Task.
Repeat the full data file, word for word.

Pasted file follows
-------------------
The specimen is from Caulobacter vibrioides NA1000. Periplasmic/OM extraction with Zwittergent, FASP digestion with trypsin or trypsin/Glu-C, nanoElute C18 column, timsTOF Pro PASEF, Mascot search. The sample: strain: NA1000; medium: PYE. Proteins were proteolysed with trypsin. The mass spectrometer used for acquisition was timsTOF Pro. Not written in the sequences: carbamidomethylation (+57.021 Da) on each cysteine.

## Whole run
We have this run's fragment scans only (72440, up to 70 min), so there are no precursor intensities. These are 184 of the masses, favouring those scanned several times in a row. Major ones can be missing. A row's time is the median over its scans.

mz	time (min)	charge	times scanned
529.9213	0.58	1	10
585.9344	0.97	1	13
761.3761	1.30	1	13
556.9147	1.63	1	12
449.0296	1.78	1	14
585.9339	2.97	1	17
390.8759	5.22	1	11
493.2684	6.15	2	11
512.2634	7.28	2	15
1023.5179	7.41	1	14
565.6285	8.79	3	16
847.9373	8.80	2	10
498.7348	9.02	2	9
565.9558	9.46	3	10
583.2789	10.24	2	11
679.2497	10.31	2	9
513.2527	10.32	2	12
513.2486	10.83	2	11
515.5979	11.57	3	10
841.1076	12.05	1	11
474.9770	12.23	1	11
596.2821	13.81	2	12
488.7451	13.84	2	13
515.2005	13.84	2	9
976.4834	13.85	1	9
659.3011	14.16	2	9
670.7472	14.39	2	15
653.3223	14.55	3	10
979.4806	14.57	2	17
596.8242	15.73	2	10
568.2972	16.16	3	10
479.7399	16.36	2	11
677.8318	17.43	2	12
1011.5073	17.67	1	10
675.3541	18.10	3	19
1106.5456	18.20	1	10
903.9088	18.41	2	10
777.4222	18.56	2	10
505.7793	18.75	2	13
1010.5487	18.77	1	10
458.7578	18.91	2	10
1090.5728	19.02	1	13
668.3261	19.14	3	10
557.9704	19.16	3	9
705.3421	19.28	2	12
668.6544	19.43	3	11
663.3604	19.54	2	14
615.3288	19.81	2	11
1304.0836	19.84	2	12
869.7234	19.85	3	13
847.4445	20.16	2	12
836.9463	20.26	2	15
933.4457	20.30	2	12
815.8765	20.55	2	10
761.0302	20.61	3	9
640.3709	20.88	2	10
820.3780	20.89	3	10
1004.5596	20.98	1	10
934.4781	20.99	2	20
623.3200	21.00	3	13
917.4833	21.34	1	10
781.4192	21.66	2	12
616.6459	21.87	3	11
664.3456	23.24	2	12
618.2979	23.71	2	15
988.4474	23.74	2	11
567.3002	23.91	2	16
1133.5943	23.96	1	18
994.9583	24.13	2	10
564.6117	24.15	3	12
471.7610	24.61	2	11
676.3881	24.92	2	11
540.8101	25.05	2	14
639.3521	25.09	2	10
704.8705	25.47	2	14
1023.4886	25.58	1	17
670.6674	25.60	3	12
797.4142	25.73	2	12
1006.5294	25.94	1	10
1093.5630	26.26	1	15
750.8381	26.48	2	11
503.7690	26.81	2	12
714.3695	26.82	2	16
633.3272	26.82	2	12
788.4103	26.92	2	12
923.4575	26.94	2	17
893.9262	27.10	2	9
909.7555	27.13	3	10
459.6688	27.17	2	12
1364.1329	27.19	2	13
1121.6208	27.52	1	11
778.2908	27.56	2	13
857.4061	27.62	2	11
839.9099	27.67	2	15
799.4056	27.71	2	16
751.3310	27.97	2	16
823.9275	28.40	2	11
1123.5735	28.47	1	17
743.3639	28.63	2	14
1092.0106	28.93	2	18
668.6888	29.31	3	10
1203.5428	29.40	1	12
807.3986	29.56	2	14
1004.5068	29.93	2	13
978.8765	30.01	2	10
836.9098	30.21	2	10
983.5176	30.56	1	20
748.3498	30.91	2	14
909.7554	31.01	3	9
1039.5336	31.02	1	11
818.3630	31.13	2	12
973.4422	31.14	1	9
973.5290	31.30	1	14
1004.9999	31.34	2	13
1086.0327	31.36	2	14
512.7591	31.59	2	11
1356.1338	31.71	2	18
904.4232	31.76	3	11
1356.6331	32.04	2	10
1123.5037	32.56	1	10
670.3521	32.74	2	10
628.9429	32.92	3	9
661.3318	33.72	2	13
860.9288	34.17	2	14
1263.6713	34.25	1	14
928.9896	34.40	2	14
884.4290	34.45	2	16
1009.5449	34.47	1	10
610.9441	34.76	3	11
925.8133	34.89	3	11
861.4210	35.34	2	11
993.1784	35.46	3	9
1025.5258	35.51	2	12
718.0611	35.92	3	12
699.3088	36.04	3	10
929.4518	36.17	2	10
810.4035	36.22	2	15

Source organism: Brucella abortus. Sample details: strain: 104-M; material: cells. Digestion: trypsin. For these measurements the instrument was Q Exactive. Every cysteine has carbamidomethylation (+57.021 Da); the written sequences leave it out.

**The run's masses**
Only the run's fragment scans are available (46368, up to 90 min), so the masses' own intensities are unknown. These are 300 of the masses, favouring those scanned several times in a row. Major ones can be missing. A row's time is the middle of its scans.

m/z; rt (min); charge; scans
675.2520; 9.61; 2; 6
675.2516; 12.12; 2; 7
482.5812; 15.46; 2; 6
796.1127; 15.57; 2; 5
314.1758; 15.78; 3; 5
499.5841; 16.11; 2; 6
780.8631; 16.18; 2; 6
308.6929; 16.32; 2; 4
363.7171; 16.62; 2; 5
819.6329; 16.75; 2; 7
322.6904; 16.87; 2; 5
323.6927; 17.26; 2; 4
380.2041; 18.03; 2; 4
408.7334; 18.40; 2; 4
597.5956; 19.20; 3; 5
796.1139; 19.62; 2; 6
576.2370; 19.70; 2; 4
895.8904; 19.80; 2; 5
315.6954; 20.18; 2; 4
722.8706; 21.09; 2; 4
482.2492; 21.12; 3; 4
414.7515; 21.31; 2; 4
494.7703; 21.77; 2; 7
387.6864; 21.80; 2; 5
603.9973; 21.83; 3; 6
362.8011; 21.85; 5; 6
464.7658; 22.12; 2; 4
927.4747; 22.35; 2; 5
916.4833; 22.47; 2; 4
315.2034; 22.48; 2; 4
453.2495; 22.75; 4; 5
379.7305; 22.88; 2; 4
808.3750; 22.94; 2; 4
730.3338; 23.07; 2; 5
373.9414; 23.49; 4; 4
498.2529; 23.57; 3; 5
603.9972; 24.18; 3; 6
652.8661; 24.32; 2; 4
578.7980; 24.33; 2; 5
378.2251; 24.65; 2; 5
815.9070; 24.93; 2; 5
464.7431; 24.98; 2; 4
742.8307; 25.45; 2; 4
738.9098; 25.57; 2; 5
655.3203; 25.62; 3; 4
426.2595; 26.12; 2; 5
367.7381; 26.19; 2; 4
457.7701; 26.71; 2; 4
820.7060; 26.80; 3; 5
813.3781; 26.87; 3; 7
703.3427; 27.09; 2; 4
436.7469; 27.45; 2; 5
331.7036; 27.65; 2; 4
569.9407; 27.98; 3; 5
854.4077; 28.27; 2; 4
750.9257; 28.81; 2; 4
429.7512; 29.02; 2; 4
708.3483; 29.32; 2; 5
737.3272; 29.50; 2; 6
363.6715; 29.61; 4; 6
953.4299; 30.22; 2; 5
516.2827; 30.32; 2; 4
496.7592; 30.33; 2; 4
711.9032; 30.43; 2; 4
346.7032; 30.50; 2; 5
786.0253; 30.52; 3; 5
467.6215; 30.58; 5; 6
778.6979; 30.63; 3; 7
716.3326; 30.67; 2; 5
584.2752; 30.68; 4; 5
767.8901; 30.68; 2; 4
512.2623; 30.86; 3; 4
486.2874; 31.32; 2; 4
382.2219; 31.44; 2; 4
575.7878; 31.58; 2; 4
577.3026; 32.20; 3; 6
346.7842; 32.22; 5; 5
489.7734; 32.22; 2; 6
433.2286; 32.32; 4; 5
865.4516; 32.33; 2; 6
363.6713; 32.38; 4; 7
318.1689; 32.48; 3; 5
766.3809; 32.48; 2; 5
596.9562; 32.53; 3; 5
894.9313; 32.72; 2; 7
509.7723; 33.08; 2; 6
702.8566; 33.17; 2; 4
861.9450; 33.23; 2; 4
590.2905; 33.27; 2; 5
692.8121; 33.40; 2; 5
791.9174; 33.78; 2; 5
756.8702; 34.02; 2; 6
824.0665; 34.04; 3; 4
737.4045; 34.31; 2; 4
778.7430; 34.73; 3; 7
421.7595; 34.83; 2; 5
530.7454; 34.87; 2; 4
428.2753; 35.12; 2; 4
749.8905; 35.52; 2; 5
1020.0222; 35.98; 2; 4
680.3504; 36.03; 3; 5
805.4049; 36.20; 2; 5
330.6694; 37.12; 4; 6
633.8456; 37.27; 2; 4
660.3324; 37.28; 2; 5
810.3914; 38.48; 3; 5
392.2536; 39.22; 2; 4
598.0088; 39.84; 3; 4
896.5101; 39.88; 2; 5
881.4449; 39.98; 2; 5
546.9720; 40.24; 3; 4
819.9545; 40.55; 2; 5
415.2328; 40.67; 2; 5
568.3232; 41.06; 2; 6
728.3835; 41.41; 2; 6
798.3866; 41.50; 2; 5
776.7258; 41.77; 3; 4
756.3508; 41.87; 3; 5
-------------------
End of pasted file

The specimen is from Caulobacter vibrioides NA1000. Periplasmic/OM extraction with Zwittergent, FASP digestion with trypsin or trypsin/Glu-C, nanoElute C18 column, timsTOF Pro PASEF, Mascot search. The sample: strain: NA1000; medium: PYE. Proteins were proteolysed with trypsin. The mass spectrometer used for acquisition was timsTOF Pro. Not written in the sequences: carbamidomethylation (+57.021 Da) on each cysteine.

## Whole run
We have this run's fragment scans only (72440, up to 70 min), so there are no precursor intensities. These are 184 of the masses, favouring those scanned several times in a row. Major ones can be missing. A row's time is the median over its scans.

mz	time (min)	charge	times scanned
529.9213	0.58	1	10
585.9344	0.97	1	13
761.3761	1.30	1	13
556.9147	1.63	1	12
449.0296	1.78	1	14
585.9339	2.97	1	17
390.8759	5.22	1	11
493.2684	6.15	2	11
512.2634	7.28	2	15
1023.5179	7.41	1	14
565.6285	8.79	3	16
847.9373	8.80	2	10
498.7348	9.02	2	9
565.9558	9.46	3	10
583.2789	10.24	2	11
679.2497	10.31	2	9
513.2527	10.32	2	12
513.2486	10.83	2	11
515.5979	11.57	3	10
841.1076	12.05	1	11
474.9770	12.23	1	11
596.2821	13.81	2	12
488.7451	13.84	2	13
515.2005	13.84	2	9
976.4834	13.85	1	9
659.3011	14.16	2	9
670.7472	14.39	2	15
653.3223	14.55	3	10
979.4806	14.57	2	17
596.8242	15.73	2	10
568.2972	16.16	3	10
479.7399	16.36	2	11
677.8318	17.43	2	12
1011.5073	17.67	1	10
675.3541	18.10	3	19
1106.5456	18.20	1	10
903.9088	18.41	2	10
777.4222	18.56	2	10
505.7793	18.75	2	13
1010.5487	18.77	1	10
458.7578	18.91	2	10
1090.5728	19.02	1	13
668.3261	19.14	3	10
557.9704	19.16	3	9
705.3421	19.28	2	12
668.6544	19.43	3	11
663.3604	19.54	2	14
615.3288	19.81	2	11
1304.0836	19.84	2	12
869.7234	19.85	3	13
847.4445	20.16	2	12
836.9463	20.26	2	15
933.4457	20.30	2	12
815.8765	20.55	2	10
761.0302	20.61	3	9
640.3709	20.88	2	10
820.3780	20.89	3	10
1004.5596	20.98	1	10
934.4781	20.99	2	20
623.3200	21.00	3	13
917.4833	21.34	1	10
781.4192	21.66	2	12
616.6459	21.87	3	11
664.3456	23.24	2	12
618.2979	23.71	2	15
988.4474	23.74	2	11
567.3002	23.91	2	16
1133.5943	23.96	1	18
994.9583	24.13	2	10
564.6117	24.15	3	12
471.7610	24.61	2	11
676.3881	24.92	2	11
540.8101	25.05	2	14
639.3521	25.09	2	10
704.8705	25.47	2	14
1023.4886	25.58	1	17
670.6674	25.60	3	12
797.4142	25.73	2	12
1006.5294	25.94	1	10
1093.5630	26.26	1	15
750.8381	26.48	2	11
503.7690	26.81	2	12
714.3695	26.82	2	16
633.3272	26.82	2	12
788.4103	26.92	2	12
923.4575	26.94	2	17
893.9262	27.10	2	9
909.7555	27.13	3	10
459.6688	27.17	2	12
1364.1329	27.19	2	13
1121.6208	27.52	1	11
778.2908	27.56	2	13
857.4061	27.62	2	11
839.9099	27.67	2	15
799.4056	27.71	2	16
751.3310	27.97	2	16
823.9275	28.40	2	11
1123.5735	28.47	1	17
743.3639	28.63	2	14
1092.0106	28.93	2	18
668.6888	29.31	3	10
1203.5428	29.40	1	12
807.3986	29.56	2	14
1004.5068	29.93	2	13
978.8765	30.01	2	10
836.9098	30.21	2	10
983.5176	30.56	1	20
748.3498	30.91	2	14
909.7554	31.01	3	9
1039.5336	31.02	1	11
818.3630	31.13	2	12
973.4422	31.14	1	9
973.5290	31.30	1	14
1004.9999	31.34	2	13
1086.0327	31.36	2	14
512.7591	31.59	2	11
1356.1338	31.71	2	18
904.4232	31.76	3	11
1356.6331	32.04	2	10
1123.5037	32.56	1	10
670.3521	32.74	2	10
628.9429	32.92	3	9
661.3318	33.72	2	13
860.9288	34.17	2	14
1263.6713	34.25	1	14
928.9896	34.40	2	14
884.4290	34.45	2	16
1009.5449	34.47	1	10
610.9441	34.76	3	11
925.8133	34.89	3	11
861.4210	35.34	2	11
993.1784	35.46	3	9
1025.5258	35.51	2	12
718.0611	35.92	3	12
699.3088	36.04	3	10
929.4518	36.17	2	10
810.4035	36.22	2	15

Source organism: Brucella abortus. Sample details: strain: 104-M; material: cells. Digestion: trypsin. For these measurements the instrument was Q Exactive. Every cysteine has carbamidomethylation (+57.021 Da); the written sequences leave it out.

**The run's masses**
Only the run's fragment scans are available (46368, up to 90 min), so the masses' own intensities are unknown. These are 300 of the masses, favouring those scanned several times in a row. Major ones can be missing. A row's time is the middle of its scans.

m/z; rt (min); charge; scans
675.2520; 9.61; 2; 6
675.2516; 12.12; 2; 7
482.5812; 15.46; 2; 6
796.1127; 15.57; 2; 5
314.1758; 15.78; 3; 5
499.5841; 16.11; 2; 6
780.8631; 16.18; 2; 6
308.6929; 16.32; 2; 4
363.7171; 16.62; 2; 5
819.6329; 16.75; 2; 7
322.6904; 16.87; 2; 5
323.6927; 17.26; 2; 4
380.2041; 18.03; 2; 4
408.7334; 18.40; 2; 4
597.5956; 19.20; 3; 5
796.1139; 19.62; 2; 6
576.2370; 19.70; 2; 4
895.8904; 19.80; 2; 5
315.6954; 20.18; 2; 4
722.8706; 21.09; 2; 4
482.2492; 21.12; 3; 4
414.7515; 21.31; 2; 4
494.7703; 21.77; 2; 7
387.6864; 21.80; 2; 5
603.9973; 21.83; 3; 6
362.8011; 21.85; 5; 6
464.7658; 22.12; 2; 4
927.4747; 22.35; 2; 5
916.4833; 22.47; 2; 4
315.2034; 22.48; 2; 4
453.2495; 22.75; 4; 5
379.7305; 22.88; 2; 4
808.3750; 22.94; 2; 4
730.3338; 23.07; 2; 5
373.9414; 23.49; 4; 4
498.2529; 23.57; 3; 5
603.9972; 24.18; 3; 6
652.8661; 24.32; 2; 4
578.7980; 24.33; 2; 5
378.2251; 24.65; 2; 5
815.9070; 24.93; 2; 5
464.7431; 24.98; 2; 4
742.8307; 25.45; 2; 4
738.9098; 25.57; 2; 5
655.3203; 25.62; 3; 4
426.2595; 26.12; 2; 5
367.7381; 26.19; 2; 4
457.7701; 26.71; 2; 4
820.7060; 26.80; 3; 5
813.3781; 26.87; 3; 7
703.3427; 27.09; 2; 4
436.7469; 27.45; 2; 5
331.7036; 27.65; 2; 4
569.9407; 27.98; 3; 5
854.4077; 28.27; 2; 4
750.9257; 28.81; 2; 4
429.7512; 29.02; 2; 4
708.3483; 29.32; 2; 5
737.3272; 29.50; 2; 6
363.6715; 29.61; 4; 6
953.4299; 30.22; 2; 5
516.2827; 30.32; 2; 4
496.7592; 30.33; 2; 4
711.9032; 30.43; 2; 4
346.7032; 30.50; 2; 5
786.0253; 30.52; 3; 5
467.6215; 30.58; 5; 6
778.6979; 30.63; 3; 7
716.3326; 30.67; 2; 5
584.2752; 30.68; 4; 5
767.8901; 30.68; 2; 4
512.2623; 30.86; 3; 4
486.2874; 31.32; 2; 4
382.2219; 31.44; 2; 4
575.7878; 31.58; 2; 4
577.3026; 32.20; 3; 6
346.7842; 32.22; 5; 5
489.7734; 32.22; 2; 6
433.2286; 32.32; 4; 5
865.4516; 32.33; 2; 6
363.6713; 32.38; 4; 7
318.1689; 32.48; 3; 5
766.3809; 32.48; 2; 5
596.9562; 32.53; 3; 5
894.9313; 32.72; 2; 7
509.7723; 33.08; 2; 6
702.8566; 33.17; 2; 4
861.9450; 33.23; 2; 4
590.2905; 33.27; 2; 5
692.8121; 33.40; 2; 5
791.9174; 33.78; 2; 5
756.8702; 34.02; 2; 6
824.0665; 34.04; 3; 4
737.4045; 34.31; 2; 4
778.7430; 34.73; 3; 7
421.7595; 34.83; 2; 5
530.7454; 34.87; 2; 4
428.2753; 35.12; 2; 4
749.8905; 35.52; 2; 5
1020.0222; 35.98; 2; 4
680.3504; 36.03; 3; 5
805.4049; 36.20; 2; 5
330.6694; 37.12; 4; 6
633.8456; 37.27; 2; 4
660.3324; 37.28; 2; 5
810.3914; 38.48; 3; 5
392.2536; 39.22; 2; 4
598.0088; 39.84; 3; 4
896.5101; 39.88; 2; 5
881.4449; 39.98; 2; 5
546.9720; 40.24; 3; 4
819.9545; 40.55; 2; 5
415.2328; 40.67; 2; 5
568.3232; 41.06; 2; 6
728.3835; 41.41; 2; 6
798.3866; 41.50; 2; 5
776.7258; 41.77; 3; 4
756.3508; 41.87; 3; 5